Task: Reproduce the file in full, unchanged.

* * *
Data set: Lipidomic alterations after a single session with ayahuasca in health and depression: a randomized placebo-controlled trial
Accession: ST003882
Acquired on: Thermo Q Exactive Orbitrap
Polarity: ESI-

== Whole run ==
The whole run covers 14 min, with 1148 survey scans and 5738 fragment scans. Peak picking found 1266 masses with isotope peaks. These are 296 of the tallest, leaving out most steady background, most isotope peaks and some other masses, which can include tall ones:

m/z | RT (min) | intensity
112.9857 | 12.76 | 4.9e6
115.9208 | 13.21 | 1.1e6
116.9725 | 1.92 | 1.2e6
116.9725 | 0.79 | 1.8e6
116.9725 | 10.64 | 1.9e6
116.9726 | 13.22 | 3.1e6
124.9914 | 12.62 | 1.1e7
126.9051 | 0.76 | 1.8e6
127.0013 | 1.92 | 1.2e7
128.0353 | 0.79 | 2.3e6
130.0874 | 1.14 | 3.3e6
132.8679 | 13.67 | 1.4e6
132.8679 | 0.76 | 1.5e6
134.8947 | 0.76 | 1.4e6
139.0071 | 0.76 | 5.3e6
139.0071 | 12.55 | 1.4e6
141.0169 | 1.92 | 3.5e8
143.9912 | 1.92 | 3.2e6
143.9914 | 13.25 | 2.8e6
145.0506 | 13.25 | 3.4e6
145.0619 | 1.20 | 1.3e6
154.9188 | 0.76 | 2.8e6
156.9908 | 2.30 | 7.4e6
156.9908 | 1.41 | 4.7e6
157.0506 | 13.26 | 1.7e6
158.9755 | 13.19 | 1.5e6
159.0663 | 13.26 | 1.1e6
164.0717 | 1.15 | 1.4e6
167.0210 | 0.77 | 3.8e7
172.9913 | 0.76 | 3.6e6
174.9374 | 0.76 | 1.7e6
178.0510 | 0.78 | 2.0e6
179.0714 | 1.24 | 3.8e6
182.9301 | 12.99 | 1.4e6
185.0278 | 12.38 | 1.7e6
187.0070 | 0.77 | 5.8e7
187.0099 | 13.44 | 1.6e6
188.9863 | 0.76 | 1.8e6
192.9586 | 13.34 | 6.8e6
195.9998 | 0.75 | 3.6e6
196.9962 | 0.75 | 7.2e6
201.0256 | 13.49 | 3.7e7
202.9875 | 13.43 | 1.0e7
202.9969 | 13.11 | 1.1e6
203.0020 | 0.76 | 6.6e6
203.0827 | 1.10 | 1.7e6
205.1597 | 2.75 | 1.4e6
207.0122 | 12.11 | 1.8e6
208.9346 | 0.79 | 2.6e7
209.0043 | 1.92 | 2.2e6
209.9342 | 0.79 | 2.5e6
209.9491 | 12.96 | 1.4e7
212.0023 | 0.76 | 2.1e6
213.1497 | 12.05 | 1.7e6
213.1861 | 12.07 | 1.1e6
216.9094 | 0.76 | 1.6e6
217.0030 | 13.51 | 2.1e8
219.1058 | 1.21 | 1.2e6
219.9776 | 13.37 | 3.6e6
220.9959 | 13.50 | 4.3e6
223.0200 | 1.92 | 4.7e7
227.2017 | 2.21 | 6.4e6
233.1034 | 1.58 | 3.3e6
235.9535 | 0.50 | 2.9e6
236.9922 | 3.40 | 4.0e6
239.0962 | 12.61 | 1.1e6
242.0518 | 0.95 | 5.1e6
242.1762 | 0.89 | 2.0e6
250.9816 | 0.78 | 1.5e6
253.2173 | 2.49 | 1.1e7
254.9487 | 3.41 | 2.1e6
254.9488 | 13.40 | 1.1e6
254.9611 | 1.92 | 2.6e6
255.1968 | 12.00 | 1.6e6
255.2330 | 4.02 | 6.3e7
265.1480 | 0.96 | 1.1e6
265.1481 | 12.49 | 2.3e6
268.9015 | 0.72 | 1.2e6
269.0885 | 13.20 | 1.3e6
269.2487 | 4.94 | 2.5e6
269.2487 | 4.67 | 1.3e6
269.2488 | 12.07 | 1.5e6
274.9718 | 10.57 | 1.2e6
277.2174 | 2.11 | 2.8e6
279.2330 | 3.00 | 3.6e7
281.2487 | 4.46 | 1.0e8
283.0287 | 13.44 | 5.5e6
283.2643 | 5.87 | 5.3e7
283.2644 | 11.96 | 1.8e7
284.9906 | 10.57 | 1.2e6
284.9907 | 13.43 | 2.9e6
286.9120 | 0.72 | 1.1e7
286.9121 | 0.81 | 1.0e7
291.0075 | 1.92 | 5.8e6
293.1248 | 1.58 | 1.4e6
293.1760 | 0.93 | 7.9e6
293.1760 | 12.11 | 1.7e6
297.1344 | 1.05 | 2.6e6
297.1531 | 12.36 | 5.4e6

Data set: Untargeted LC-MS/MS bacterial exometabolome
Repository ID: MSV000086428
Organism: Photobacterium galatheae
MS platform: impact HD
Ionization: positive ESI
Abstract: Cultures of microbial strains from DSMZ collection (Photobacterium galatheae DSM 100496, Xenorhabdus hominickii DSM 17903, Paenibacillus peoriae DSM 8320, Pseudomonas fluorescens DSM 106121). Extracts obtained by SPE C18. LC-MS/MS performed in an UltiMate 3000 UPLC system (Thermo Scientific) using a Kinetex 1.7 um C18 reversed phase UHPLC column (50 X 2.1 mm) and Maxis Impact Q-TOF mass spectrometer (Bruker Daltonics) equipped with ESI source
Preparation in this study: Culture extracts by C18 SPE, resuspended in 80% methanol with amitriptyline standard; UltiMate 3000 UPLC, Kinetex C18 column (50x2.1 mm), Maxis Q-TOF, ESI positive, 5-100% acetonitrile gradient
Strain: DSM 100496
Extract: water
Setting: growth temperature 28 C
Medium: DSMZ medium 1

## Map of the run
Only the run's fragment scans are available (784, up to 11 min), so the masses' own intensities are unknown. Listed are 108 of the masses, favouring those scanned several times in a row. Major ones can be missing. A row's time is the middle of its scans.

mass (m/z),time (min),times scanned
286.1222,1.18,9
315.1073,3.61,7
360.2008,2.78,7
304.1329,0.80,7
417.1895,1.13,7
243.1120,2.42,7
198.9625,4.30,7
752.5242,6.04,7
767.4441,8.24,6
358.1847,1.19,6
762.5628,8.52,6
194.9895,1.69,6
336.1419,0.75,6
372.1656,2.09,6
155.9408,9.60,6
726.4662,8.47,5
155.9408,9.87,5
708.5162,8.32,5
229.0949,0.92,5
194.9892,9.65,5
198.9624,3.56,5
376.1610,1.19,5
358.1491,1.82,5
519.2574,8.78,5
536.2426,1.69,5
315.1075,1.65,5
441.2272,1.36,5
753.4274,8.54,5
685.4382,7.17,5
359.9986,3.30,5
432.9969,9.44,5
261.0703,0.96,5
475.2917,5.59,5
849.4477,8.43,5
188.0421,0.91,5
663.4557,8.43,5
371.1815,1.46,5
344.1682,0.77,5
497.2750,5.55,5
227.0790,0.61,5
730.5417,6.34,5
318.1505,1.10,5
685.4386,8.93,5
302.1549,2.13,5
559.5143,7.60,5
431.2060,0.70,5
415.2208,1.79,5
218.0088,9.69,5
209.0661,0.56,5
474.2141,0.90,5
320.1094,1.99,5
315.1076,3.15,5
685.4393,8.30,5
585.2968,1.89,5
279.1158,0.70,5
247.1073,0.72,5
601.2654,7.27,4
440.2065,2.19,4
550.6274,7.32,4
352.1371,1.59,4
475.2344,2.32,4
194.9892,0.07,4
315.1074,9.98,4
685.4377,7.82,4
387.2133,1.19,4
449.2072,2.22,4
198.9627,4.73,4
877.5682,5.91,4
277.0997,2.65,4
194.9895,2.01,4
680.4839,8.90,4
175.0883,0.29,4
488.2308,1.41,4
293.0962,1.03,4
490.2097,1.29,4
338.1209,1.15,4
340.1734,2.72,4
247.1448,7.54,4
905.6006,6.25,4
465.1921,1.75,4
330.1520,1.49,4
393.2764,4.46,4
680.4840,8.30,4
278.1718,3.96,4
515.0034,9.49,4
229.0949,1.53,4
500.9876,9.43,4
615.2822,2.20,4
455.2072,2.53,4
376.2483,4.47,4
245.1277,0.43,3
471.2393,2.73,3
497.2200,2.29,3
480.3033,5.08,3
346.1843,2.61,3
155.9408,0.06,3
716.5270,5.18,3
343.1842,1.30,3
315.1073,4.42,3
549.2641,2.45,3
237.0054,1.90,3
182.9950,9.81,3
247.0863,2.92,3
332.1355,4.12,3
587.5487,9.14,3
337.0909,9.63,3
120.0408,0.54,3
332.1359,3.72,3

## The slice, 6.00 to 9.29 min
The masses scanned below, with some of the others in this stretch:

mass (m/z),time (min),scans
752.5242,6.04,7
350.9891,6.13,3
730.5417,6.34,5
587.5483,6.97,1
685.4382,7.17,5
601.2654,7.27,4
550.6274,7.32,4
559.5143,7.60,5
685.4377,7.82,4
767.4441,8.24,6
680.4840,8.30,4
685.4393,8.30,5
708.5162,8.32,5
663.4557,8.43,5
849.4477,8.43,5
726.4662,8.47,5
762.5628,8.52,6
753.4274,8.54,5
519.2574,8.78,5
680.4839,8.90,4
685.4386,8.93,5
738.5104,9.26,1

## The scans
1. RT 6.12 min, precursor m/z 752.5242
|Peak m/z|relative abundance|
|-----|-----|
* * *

Data set: Lipidomic alterations after a single session with ayahuasca in health and depression: a randomized placebo-controlled trial
Accession: ST003882
Acquired on: Thermo Q Exactive Orbitrap
Polarity: ESI-

== Whole run ==
The whole run covers 14 min, with 1148 survey scans and 5738 fragment scans. Peak picking found 1266 masses with isotope peaks. These are 296 of the tallest, leaving out most steady background, most isotope peaks and some other masses, which can include tall ones:

m/z | RT (min) | intensity
112.9857 | 12.76 | 4.9e6
115.9208 | 13.21 | 1.1e6
116.9725 | 1.92 | 1.2e6
116.9725 | 0.79 | 1.8e6
116.9725 | 10.64 | 1.9e6
116.9726 | 13.22 | 3.1e6
124.9914 | 12.62 | 1.1e7
126.9051 | 0.76 | 1.8e6
127.0013 | 1.92 | 1.2e7
128.0353 | 0.79 | 2.3e6
130.0874 | 1.14 | 3.3e6
132.8679 | 13.67 | 1.4e6
132.8679 | 0.76 | 1.5e6
134.8947 | 0.76 | 1.4e6
139.0071 | 0.76 | 5.3e6
139.0071 | 12.55 | 1.4e6
141.0169 | 1.92 | 3.5e8
143.9912 | 1.92 | 3.2e6
143.9914 | 13.25 | 2.8e6
145.0506 | 13.25 | 3.4e6
145.0619 | 1.20 | 1.3e6
154.9188 | 0.76 | 2.8e6
156.9908 | 2.30 | 7.4e6
156.9908 | 1.41 | 4.7e6
157.0506 | 13.26 | 1.7e6
158.9755 | 13.19 | 1.5e6
159.0663 | 13.26 | 1.1e6
164.0717 | 1.15 | 1.4e6
167.0210 | 0.77 | 3.8e7
172.9913 | 0.76 | 3.6e6
174.9374 | 0.76 | 1.7e6
178.0510 | 0.78 | 2.0e6
179.0714 | 1.24 | 3.8e6
182.9301 | 12.99 | 1.4e6
185.0278 | 12.38 | 1.7e6
187.0070 | 0.77 | 5.8e7
187.0099 | 13.44 | 1.6e6
188.9863 | 0.76 | 1.8e6
192.9586 | 13.34 | 6.8e6
195.9998 | 0.75 | 3.6e6
196.9962 | 0.75 | 7.2e6
201.0256 | 13.49 | 3.7e7
202.9875 | 13.43 | 1.0e7
202.9969 | 13.11 | 1.1e6
203.0020 | 0.76 | 6.6e6
203.0827 | 1.10 | 1.7e6
205.1597 | 2.75 | 1.4e6
207.0122 | 12.11 | 1.8e6
208.9346 | 0.79 | 2.6e7
209.0043 | 1.92 | 2.2e6
209.9342 | 0.79 | 2.5e6
209.9491 | 12.96 | 1.4e7
212.0023 | 0.76 | 2.1e6
213.1497 | 12.05 | 1.7e6
213.1861 | 12.07 | 1.1e6
216.9094 | 0.76 | 1.6e6
217.0030 | 13.51 | 2.1e8
219.1058 | 1.21 | 1.2e6
219.9776 | 13.37 | 3.6e6
220.9959 | 13.50 | 4.3e6
223.0200 | 1.92 | 4.7e7
227.2017 | 2.21 | 6.4e6
233.1034 | 1.58 | 3.3e6
235.9535 | 0.50 | 2.9e6
236.9922 | 3.40 | 4.0e6
239.0962 | 12.61 | 1.1e6
242.0518 | 0.95 | 5.1e6
242.1762 | 0.89 | 2.0e6
250.9816 | 0.78 | 1.5e6
253.2173 | 2.49 | 1.1e7
254.9487 | 3.41 | 2.1e6
254.9488 | 13.40 | 1.1e6
254.9611 | 1.92 | 2.6e6
255.1968 | 12.00 | 1.6e6
255.2330 | 4.02 | 6.3e7
265.1480 | 0.96 | 1.1e6
265.1481 | 12.49 | 2.3e6
268.9015 | 0.72 | 1.2e6
269.0885 | 13.20 | 1.3e6
269.2487 | 4.94 | 2.5e6
269.2487 | 4.67 | 1.3e6
269.2488 | 12.07 | 1.5e6
274.9718 | 10.57 | 1.2e6
277.2174 | 2.11 | 2.8e6
279.2330 | 3.00 | 3.6e7
281.2487 | 4.46 | 1.0e8
283.0287 | 13.44 | 5.5e6
283.2643 | 5.87 | 5.3e7
283.2644 | 11.96 | 1.8e7
284.9906 | 10.57 | 1.2e6
284.9907 | 13.43 | 2.9e6
286.9120 | 0.72 | 1.1e7
286.9121 | 0.81 | 1.0e7
291.0075 | 1.92 | 5.8e6
293.1248 | 1.58 | 1.4e6
293.1760 | 0.93 | 7.9e6
293.1760 | 12.11 | 1.7e6
297.1344 | 1.05 | 2.6e6
297.1531 | 12.36 | 5.4e6

Data set: Untargeted LC-MS/MS bacterial exometabolome
Repository ID: MSV000086428
Organism: Photobacterium galatheae
MS platform: impact HD
Ionization: positive ESI
Abstract: Cultures of microbial strains from DSMZ collection (Photobacterium galatheae DSM 100496, Xenorhabdus hominickii DSM 17903, Paenibacillus peoriae DSM 8320, Pseudomonas fluorescens DSM 106121). Extracts obtained by SPE C18. LC-MS/MS performed in an UltiMate 3000 UPLC system (Thermo Scientific) using a Kinetex 1.7 um C18 reversed phase UHPLC column (50 X 2.1 mm) and Maxis Impact Q-TOF mass spectrometer (Bruker Daltonics) equipped with ESI source
Preparation in this study: Culture extracts by C18 SPE, resuspended in 80% methanol with amitriptyline standard; UltiMate 3000 UPLC, Kinetex C18 column (50x2.1 mm), Maxis Q-TOF, ESI positive, 5-100% acetonitrile gradient
Strain: DSM 100496
Extract: water
Setting: growth temperature 28 C
Medium: DSMZ medium 1

## Map of the run
Only the run's fragment scans are available (784, up to 11 min), so the masses' own intensities are unknown. Listed are 108 of the masses, favouring those scanned several times in a row. Major ones can be missing. A row's time is the middle of its scans.

mass (m/z),time (min),times scanned
286.1222,1.18,9
315.1073,3.61,7
360.2008,2.78,7
304.1329,0.80,7
417.1895,1.13,7
243.1120,2.42,7
198.9625,4.30,7
752.5242,6.04,7
767.4441,8.24,6
358.1847,1.19,6
762.5628,8.52,6
194.9895,1.69,6
336.1419,0.75,6
372.1656,2.09,6
155.9408,9.60,6
726.4662,8.47,5
155.9408,9.87,5
708.5162,8.32,5
229.0949,0.92,5
194.9892,9.65,5
198.9624,3.56,5
376.1610,1.19,5
358.1491,1.82,5
519.2574,8.78,5
536.2426,1.69,5
315.1075,1.65,5
441.2272,1.36,5
753.4274,8.54,5
685.4382,7.17,5
359.9986,3.30,5
432.9969,9.44,5
261.0703,0.96,5
475.2917,5.59,5
849.4477,8.43,5
188.0421,0.91,5
663.4557,8.43,5
371.1815,1.46,5
344.1682,0.77,5
497.2750,5.55,5
227.0790,0.61,5
730.5417,6.34,5
318.1505,1.10,5
685.4386,8.93,5
302.1549,2.13,5
559.5143,7.60,5
431.2060,0.70,5
415.2208,1.79,5
218.0088,9.69,5
209.0661,0.56,5
474.2141,0.90,5
320.1094,1.99,5
315.1076,3.15,5
685.4393,8.30,5
585.2968,1.89,5
279.1158,0.70,5
247.1073,0.72,5
601.2654,7.27,4
440.2065,2.19,4
550.6274,7.32,4
352.1371,1.59,4
475.2344,2.32,4
194.9892,0.07,4
315.1074,9.98,4
685.4377,7.82,4
387.2133,1.19,4
449.2072,2.22,4
198.9627,4.73,4
877.5682,5.91,4
277.0997,2.65,4
194.9895,2.01,4
680.4839,8.90,4
175.0883,0.29,4
488.2308,1.41,4
293.0962,1.03,4
490.2097,1.29,4
338.1209,1.15,4
340.1734,2.72,4
247.1448,7.54,4
905.6006,6.25,4
465.1921,1.75,4
330.1520,1.49,4
393.2764,4.46,4
680.4840,8.30,4
278.1718,3.96,4
515.0034,9.49,4
229.0949,1.53,4
500.9876,9.43,4
615.2822,2.20,4
455.2072,2.53,4
376.2483,4.47,4
245.1277,0.43,3
471.2393,2.73,3
497.2200,2.29,3
480.3033,5.08,3
346.1843,2.61,3
155.9408,0.06,3
716.5270,5.18,3
343.1842,1.30,3
315.1073,4.42,3
549.2641,2.45,3
237.0054,1.90,3
182.9950,9.81,3
247.0863,2.92,3
332.1355,4.12,3
587.5487,9.14,3
337.0909,9.63,3
120.0408,0.54,3
332.1359,3.72,3

## The slice, 6.00 to 9.29 min
The masses scanned below, with some of the others in this stretch:

mass (m/z),time (min),scans
752.5242,6.04,7
350.9891,6.13,3
730.5417,6.34,5
587.5483,6.97,1
685.4382,7.17,5
601.2654,7.27,4
550.6274,7.32,4
559.5143,7.60,5
685.4377,7.82,4
767.4441,8.24,6
680.4840,8.30,4
685.4393,8.30,5
708.5162,8.32,5
663.4557,8.43,5
849.4477,8.43,5
726.4662,8.47,5
762.5628,8.52,6
753.4274,8.54,5
519.2574,8.78,5
680.4839,8.90,4
685.4386,8.93,5
738.5104,9.26,1

## The scans
1. RT 6.12 min, precursor m/z 752.5242
|Peak m/z|relative abundance|
|-----|-----|